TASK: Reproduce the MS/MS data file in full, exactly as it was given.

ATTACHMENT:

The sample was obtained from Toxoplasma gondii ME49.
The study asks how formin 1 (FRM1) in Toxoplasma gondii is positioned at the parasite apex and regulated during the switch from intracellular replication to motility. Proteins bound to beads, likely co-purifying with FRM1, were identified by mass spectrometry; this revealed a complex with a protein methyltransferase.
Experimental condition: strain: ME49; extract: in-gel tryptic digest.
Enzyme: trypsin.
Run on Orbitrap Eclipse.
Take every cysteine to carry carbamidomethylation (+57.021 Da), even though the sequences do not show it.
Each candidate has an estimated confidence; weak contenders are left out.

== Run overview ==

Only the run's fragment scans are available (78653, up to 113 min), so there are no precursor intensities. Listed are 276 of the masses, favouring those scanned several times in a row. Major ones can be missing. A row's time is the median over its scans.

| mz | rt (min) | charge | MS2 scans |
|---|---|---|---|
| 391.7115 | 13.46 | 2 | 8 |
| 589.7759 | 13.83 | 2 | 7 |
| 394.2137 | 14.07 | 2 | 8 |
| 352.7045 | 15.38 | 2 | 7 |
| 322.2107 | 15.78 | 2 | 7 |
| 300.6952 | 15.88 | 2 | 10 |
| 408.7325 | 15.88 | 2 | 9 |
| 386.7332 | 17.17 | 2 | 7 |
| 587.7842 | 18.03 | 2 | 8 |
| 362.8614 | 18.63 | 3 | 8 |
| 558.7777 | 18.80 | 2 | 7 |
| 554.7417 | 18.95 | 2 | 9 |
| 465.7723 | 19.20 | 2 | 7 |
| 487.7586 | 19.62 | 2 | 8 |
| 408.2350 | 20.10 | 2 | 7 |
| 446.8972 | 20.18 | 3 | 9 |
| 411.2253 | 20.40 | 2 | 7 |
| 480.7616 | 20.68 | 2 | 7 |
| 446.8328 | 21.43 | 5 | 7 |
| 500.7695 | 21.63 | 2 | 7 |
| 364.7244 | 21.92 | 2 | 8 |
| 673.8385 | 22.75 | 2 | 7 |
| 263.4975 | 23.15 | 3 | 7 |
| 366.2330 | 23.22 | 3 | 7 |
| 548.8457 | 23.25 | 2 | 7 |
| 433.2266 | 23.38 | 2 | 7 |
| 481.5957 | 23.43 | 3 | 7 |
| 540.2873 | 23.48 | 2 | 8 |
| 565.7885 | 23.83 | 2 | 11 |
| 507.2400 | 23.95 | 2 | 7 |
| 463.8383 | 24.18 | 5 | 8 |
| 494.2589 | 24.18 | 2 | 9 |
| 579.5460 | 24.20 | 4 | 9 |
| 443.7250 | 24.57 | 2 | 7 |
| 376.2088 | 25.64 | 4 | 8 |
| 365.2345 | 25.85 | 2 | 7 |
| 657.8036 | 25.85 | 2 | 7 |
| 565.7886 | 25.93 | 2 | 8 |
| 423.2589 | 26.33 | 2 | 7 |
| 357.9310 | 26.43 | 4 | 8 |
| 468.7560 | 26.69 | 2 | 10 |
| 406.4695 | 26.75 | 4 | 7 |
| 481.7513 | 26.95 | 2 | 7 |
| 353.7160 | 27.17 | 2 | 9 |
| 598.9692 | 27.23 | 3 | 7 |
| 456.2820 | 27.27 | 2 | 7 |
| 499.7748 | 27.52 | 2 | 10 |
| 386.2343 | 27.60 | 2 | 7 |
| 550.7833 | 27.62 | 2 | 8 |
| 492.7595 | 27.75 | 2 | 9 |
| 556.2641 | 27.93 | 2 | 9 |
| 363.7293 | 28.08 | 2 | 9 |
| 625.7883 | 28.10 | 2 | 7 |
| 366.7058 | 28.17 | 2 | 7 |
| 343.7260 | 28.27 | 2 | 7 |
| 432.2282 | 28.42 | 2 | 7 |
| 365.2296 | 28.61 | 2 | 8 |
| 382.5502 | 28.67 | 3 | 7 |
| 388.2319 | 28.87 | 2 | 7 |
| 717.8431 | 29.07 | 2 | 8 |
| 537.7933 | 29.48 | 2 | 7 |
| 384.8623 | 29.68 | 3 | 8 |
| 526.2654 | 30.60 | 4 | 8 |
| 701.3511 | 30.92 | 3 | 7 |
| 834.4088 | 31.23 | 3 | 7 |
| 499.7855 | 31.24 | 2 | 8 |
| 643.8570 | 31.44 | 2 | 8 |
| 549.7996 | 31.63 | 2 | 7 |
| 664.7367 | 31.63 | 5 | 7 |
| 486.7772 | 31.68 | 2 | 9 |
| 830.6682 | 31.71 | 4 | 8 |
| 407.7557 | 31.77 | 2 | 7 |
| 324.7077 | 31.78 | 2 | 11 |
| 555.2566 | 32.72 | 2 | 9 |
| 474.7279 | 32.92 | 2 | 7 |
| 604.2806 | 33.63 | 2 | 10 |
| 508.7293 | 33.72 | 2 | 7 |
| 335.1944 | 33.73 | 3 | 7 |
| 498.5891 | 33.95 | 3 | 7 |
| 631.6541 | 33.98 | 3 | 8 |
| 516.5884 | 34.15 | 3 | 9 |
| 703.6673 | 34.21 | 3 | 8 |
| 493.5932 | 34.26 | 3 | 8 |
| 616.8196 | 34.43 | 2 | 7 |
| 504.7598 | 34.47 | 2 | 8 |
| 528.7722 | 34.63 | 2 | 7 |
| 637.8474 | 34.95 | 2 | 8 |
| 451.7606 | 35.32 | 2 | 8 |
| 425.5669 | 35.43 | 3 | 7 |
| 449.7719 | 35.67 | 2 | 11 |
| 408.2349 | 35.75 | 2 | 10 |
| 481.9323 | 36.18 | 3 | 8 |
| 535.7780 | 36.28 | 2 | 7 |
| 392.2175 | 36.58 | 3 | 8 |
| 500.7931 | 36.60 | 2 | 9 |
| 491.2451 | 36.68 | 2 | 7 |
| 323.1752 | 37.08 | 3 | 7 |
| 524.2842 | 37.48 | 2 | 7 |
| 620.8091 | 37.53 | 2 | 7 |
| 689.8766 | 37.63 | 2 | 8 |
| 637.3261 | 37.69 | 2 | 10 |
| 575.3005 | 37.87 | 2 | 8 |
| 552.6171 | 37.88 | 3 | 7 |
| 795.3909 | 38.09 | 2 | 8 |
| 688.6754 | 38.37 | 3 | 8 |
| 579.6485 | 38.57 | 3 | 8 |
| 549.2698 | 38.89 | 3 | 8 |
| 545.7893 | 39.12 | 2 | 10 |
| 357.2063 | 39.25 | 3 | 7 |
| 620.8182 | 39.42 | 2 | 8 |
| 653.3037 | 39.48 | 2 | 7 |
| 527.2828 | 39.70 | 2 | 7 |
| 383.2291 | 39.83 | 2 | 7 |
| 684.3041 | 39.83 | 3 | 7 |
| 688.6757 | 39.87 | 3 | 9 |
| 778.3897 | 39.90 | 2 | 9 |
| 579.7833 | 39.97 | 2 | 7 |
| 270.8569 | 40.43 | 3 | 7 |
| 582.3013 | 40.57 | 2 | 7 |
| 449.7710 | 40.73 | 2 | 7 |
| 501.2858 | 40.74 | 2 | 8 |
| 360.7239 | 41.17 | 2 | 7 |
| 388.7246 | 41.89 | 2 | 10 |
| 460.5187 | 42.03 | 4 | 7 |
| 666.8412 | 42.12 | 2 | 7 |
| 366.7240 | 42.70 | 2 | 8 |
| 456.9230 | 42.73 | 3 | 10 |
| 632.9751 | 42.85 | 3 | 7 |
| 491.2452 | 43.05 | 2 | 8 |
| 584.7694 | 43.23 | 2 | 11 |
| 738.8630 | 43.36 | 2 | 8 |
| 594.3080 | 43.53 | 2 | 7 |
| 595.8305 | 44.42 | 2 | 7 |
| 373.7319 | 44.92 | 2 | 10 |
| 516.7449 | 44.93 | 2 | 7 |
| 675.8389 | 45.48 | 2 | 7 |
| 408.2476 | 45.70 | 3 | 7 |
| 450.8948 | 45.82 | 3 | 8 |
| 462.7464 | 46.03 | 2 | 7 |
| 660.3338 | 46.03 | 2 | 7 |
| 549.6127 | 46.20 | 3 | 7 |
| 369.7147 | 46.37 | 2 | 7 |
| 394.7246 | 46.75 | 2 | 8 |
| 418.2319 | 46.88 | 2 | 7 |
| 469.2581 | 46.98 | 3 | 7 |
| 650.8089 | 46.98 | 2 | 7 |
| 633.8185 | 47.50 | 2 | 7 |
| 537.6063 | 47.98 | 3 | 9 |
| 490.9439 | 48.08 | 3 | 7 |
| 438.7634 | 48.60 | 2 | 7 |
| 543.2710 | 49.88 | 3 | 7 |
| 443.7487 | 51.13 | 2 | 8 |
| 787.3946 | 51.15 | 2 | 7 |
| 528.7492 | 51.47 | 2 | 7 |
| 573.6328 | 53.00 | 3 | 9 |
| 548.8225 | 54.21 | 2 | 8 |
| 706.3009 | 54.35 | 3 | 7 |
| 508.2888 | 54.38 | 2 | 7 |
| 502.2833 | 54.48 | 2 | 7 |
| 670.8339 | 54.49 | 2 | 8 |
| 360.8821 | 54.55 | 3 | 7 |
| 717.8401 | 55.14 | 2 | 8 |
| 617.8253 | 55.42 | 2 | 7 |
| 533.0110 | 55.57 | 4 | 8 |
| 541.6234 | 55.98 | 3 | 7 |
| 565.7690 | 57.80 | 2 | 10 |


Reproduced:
The sample was obtained from Toxoplasma gondii ME49.
The study asks how formin 1 (FRM1) in Toxoplasma gondii is positioned at the parasite apex and regulated during the switch from intracellular replication to motility. Proteins bound to beads, likely co-purifying with FRM1, were identified by mass spectrometry; this revealed a complex with a protein methyltransferase.
Experimental condition: strain: ME49; extract: in-gel tryptic digest.
Enzyme: trypsin.
Run on Orbitrap Eclipse.
Take every cysteine to carry carbamidomethylation (+57.021 Da), even though the sequences do not show it.
Each candidate has an estimated confidence; weak contenders are left out.

== Run overview ==

Only the run's fragment scans are available (78653, up to 113 min), so there are no precursor intensities. Listed are 276 of the masses, favouring those scanned several times in a row. Major ones can be missing. A row's time is the median over its scans.

| mz | rt (min) | charge | MS2 scans |
|---|---|---|---|
| 391.7115 | 13.46 | 2 | 8 |
| 589.7759 | 13.83 | 2 | 7 |
| 394.2137 | 14.07 | 2 | 8 |
| 352.7045 | 15.38 | 2 | 7 |
| 322.2107 | 15.78 | 2 | 7 |
| 300.6952 | 15.88 | 2 | 10 |
| 408.7325 | 15.88 | 2 | 9 |
| 386.7332 | 17.17 | 2 | 7 |
| 587.7842 | 18.03 | 2 | 8 |
| 362.8614 | 18.63 | 3 | 8 |
| 558.7777 | 18.80 | 2 | 7 |
| 554.7417 | 18.95 | 2 | 9 |
| 465.7723 | 19.20 | 2 | 7 |
| 487.7586 | 19.62 | 2 | 8 |
| 408.2350 | 20.10 | 2 | 7 |
| 446.8972 | 20.18 | 3 | 9 |
| 411.2253 | 20.40 | 2 | 7 |
| 480.7616 | 20.68 | 2 | 7 |
| 446.8328 | 21.43 | 5 | 7 |
| 500.7695 | 21.63 | 2 | 7 |
| 364.7244 | 21.92 | 2 | 8 |
| 673.8385 | 22.75 | 2 | 7 |
| 263.4975 | 23.15 | 3 | 7 |
| 366.2330 | 23.22 | 3 | 7 |
| 548.8457 | 23.25 | 2 | 7 |
| 433.2266 | 23.38 | 2 | 7 |
| 481.5957 | 23.43 | 3 | 7 |
| 540.2873 | 23.48 | 2 | 8 |
| 565.7885 | 23.83 | 2 | 11 |
| 507.2400 | 23.95 | 2 | 7 |
| 463.8383 | 24.18 | 5 | 8 |
| 494.2589 | 24.18 | 2 | 9 |
| 579.5460 | 24.20 | 4 | 9 |
| 443.7250 | 24.57 | 2 | 7 |
| 376.2088 | 25.64 | 4 | 8 |
| 365.2345 | 25.85 | 2 | 7 |
| 657.8036 | 25.85 | 2 | 7 |
| 565.7886 | 25.93 | 2 | 8 |
| 423.2589 | 26.33 | 2 | 7 |
| 357.9310 | 26.43 | 4 | 8 |
| 468.7560 | 26.69 | 2 | 10 |
| 406.4695 | 26.75 | 4 | 7 |
| 481.7513 | 26.95 | 2 | 7 |
| 353.7160 | 27.17 | 2 | 9 |
| 598.9692 | 27.23 | 3 | 7 |
| 456.2820 | 27.27 | 2 | 7 |
| 499.7748 | 27.52 | 2 | 10 |
| 386.2343 | 27.60 | 2 | 7 |
| 550.7833 | 27.62 | 2 | 8 |
| 492.7595 | 27.75 | 2 | 9 |
| 556.2641 | 27.93 | 2 | 9 |
| 363.7293 | 28.08 | 2 | 9 |
| 625.7883 | 28.10 | 2 | 7 |
| 366.7058 | 28.17 | 2 | 7 |
| 343.7260 | 28.27 | 2 | 7 |
| 432.2282 | 28.42 | 2 | 7 |
| 365.2296 | 28.61 | 2 | 8 |
| 382.5502 | 28.67 | 3 | 7 |
| 388.2319 | 28.87 | 2 | 7 |
| 717.8431 | 29.07 | 2 | 8 |
| 537.7933 | 29.48 | 2 | 7 |
| 384.8623 | 29.68 | 3 | 8 |
| 526.2654 | 30.60 | 4 | 8 |
| 701.3511 | 30.92 | 3 | 7 |
| 834.4088 | 31.23 | 3 | 7 |
| 499.7855 | 31.24 | 2 | 8 |
| 643.8570 | 31.44 | 2 | 8 |
| 549.7996 | 31.63 | 2 | 7 |
| 664.7367 | 31.63 | 5 | 7 |
| 486.7772 | 31.68 | 2 | 9 |
| 830.6682 | 31.71 | 4 | 8 |
| 407.7557 | 31.77 | 2 | 7 |
| 324.7077 | 31.78 | 2 | 11 |
| 555.2566 | 32.72 | 2 | 9 |
| 474.7279 | 32.92 | 2 | 7 |
| 604.2806 | 33.63 | 2 | 10 |
| 508.7293 | 33.72 | 2 | 7 |
| 335.1944 | 33.73 | 3 | 7 |
| 498.5891 | 33.95 | 3 | 7 |
| 631.6541 | 33.98 | 3 | 8 |
| 516.5884 | 34.15 | 3 | 9 |
| 703.6673 | 34.21 | 3 | 8 |
| 493.5932 | 34.26 | 3 | 8 |
| 616.8196 | 34.43 | 2 | 7 |
| 504.7598 | 34.47 | 2 | 8 |
| 528.7722 | 34.63 | 2 | 7 |
| 637.8474 | 34.95 | 2 | 8 |
| 451.7606 | 35.32 | 2 | 8 |
| 425.5669 | 35.43 | 3 | 7 |
| 449.7719 | 35.67 | 2 | 11 |
| 408.2349 | 35.75 | 2 | 10 |
| 481.9323 | 36.18 | 3 | 8 |
| 535.7780 | 36.28 | 2 | 7 |
| 392.2175 | 36.58 | 3 | 8 |
| 500.7931 | 36.60 | 2 | 9 |
| 491.2451 | 36.68 | 2 | 7 |
| 323.1752 | 37.08 | 3 | 7 |
| 524.2842 | 37.48 | 2 | 7 |
| 620.8091 | 37.53 | 2 | 7 |
| 689.8766 | 37.63 | 2 | 8 |
| 637.3261 | 37.69 | 2 | 10 |
| 575.3005 | 37.87 | 2 | 8 |
| 552.6171 | 37.88 | 3 | 7 |
| 795.3909 | 38.09 | 2 | 8 |
| 688.6754 | 38.37 | 3 | 8 |
| 579.6485 | 38.57 | 3 | 8 |
| 549.2698 | 38.89 | 3 | 8 |
| 545.7893 | 39.12 | 2 | 10 |
| 357.2063 | 39.25 | 3 | 7 |
| 620.8182 | 39.42 | 2 | 8 |
| 653.3037 | 39.48 | 2 | 7 |
| 527.2828 | 39.70 | 2 | 7 |
| 383.2291 | 39.83 | 2 | 7 |
| 684.3041 | 39.83 | 3 | 7 |
| 688.6757 | 39.87 | 3 | 9 |
| 778.3897 | 39.90 | 2 | 9 |
| 579.7833 | 39.97 | 2 | 7 |
| 270.8569 | 40.43 | 3 | 7 |
| 582.3013 | 40.57 | 2 | 7 |
| 449.7710 | 40.73 | 2 | 7 |
| 501.2858 | 40.74 | 2 | 8 |
| 360.7239 | 41.17 | 2 | 7 |
| 388.7246 | 41.89 | 2 | 10 |
| 460.5187 | 42.03 | 4 | 7 |
| 666.8412 | 42.12 | 2 | 7 |
| 366.7240 | 42.70 | 2 | 8 |
| 456.9230 | 42.73 | 3 | 10 |
| 632.9751 | 42.85 | 3 | 7 |
| 491.2452 | 43.05 | 2 | 8 |
| 584.7694 | 43.23 | 2 | 11 |
| 738.8630 | 43.36 | 2 | 8 |
| 594.3080 | 43.53 | 2 | 7 |
| 595.8305 | 44.42 | 2 | 7 |
| 373.7319 | 44.92 | 2 | 10 |
| 516.7449 | 44.93 | 2 | 7 |
| 675.8389 | 45.48 | 2 | 7 |
| 408.2476 | 45.70 | 3 | 7 |
| 450.8948 | 45.82 | 3 | 8 |
| 462.7464 | 46.03 | 2 | 7 |
| 660.3338 | 46.03 | 2 | 7 |
| 549.6127 | 46.20 | 3 | 7 |
| 369.7147 | 46.37 | 2 | 7 |
| 394.7246 | 46.75 | 2 | 8 |
| 418.2319 | 46.88 | 2 | 7 |
| 469.2581 | 46.98 | 3 | 7 |
| 650.8089 | 46.98 | 2 | 7 |
| 633.8185 | 47.50 | 2 | 7 |
| 537.6063 | 47.98 | 3 | 9 |
| 490.9439 | 48.08 | 3 | 7 |
| 438.7634 | 48.60 | 2 | 7 |
| 543.2710 | 49.88 | 3 | 7 |
| 443.7487 | 51.13 | 2 | 8 |
| 787.3946 | 51.15 | 2 | 7 |
| 528.7492 | 51.47 | 2 | 7 |
| 573.6328 | 53.00 | 3 | 9 |
| 548.8225 | 54.21 | 2 | 8 |
| 706.3009 | 54.35 | 3 | 7 |
| 508.2888 | 54.38 | 2 | 7 |
| 502.2833 | 54.48 | 2 | 7 |
| 670.8339 | 54.49 | 2 | 8 |
| 360.8821 | 54.55 | 3 | 7 |
| 717.8401 | 55.14 | 2 | 8 |
| 617.8253 | 55.42 | 2 | 7 |
| 533.0110 | 55.57 | 4 | 8 |
| 541.6234 | 55.98 | 3 | 7 |
| 565.7690 | 57.80 | 2 | 10 |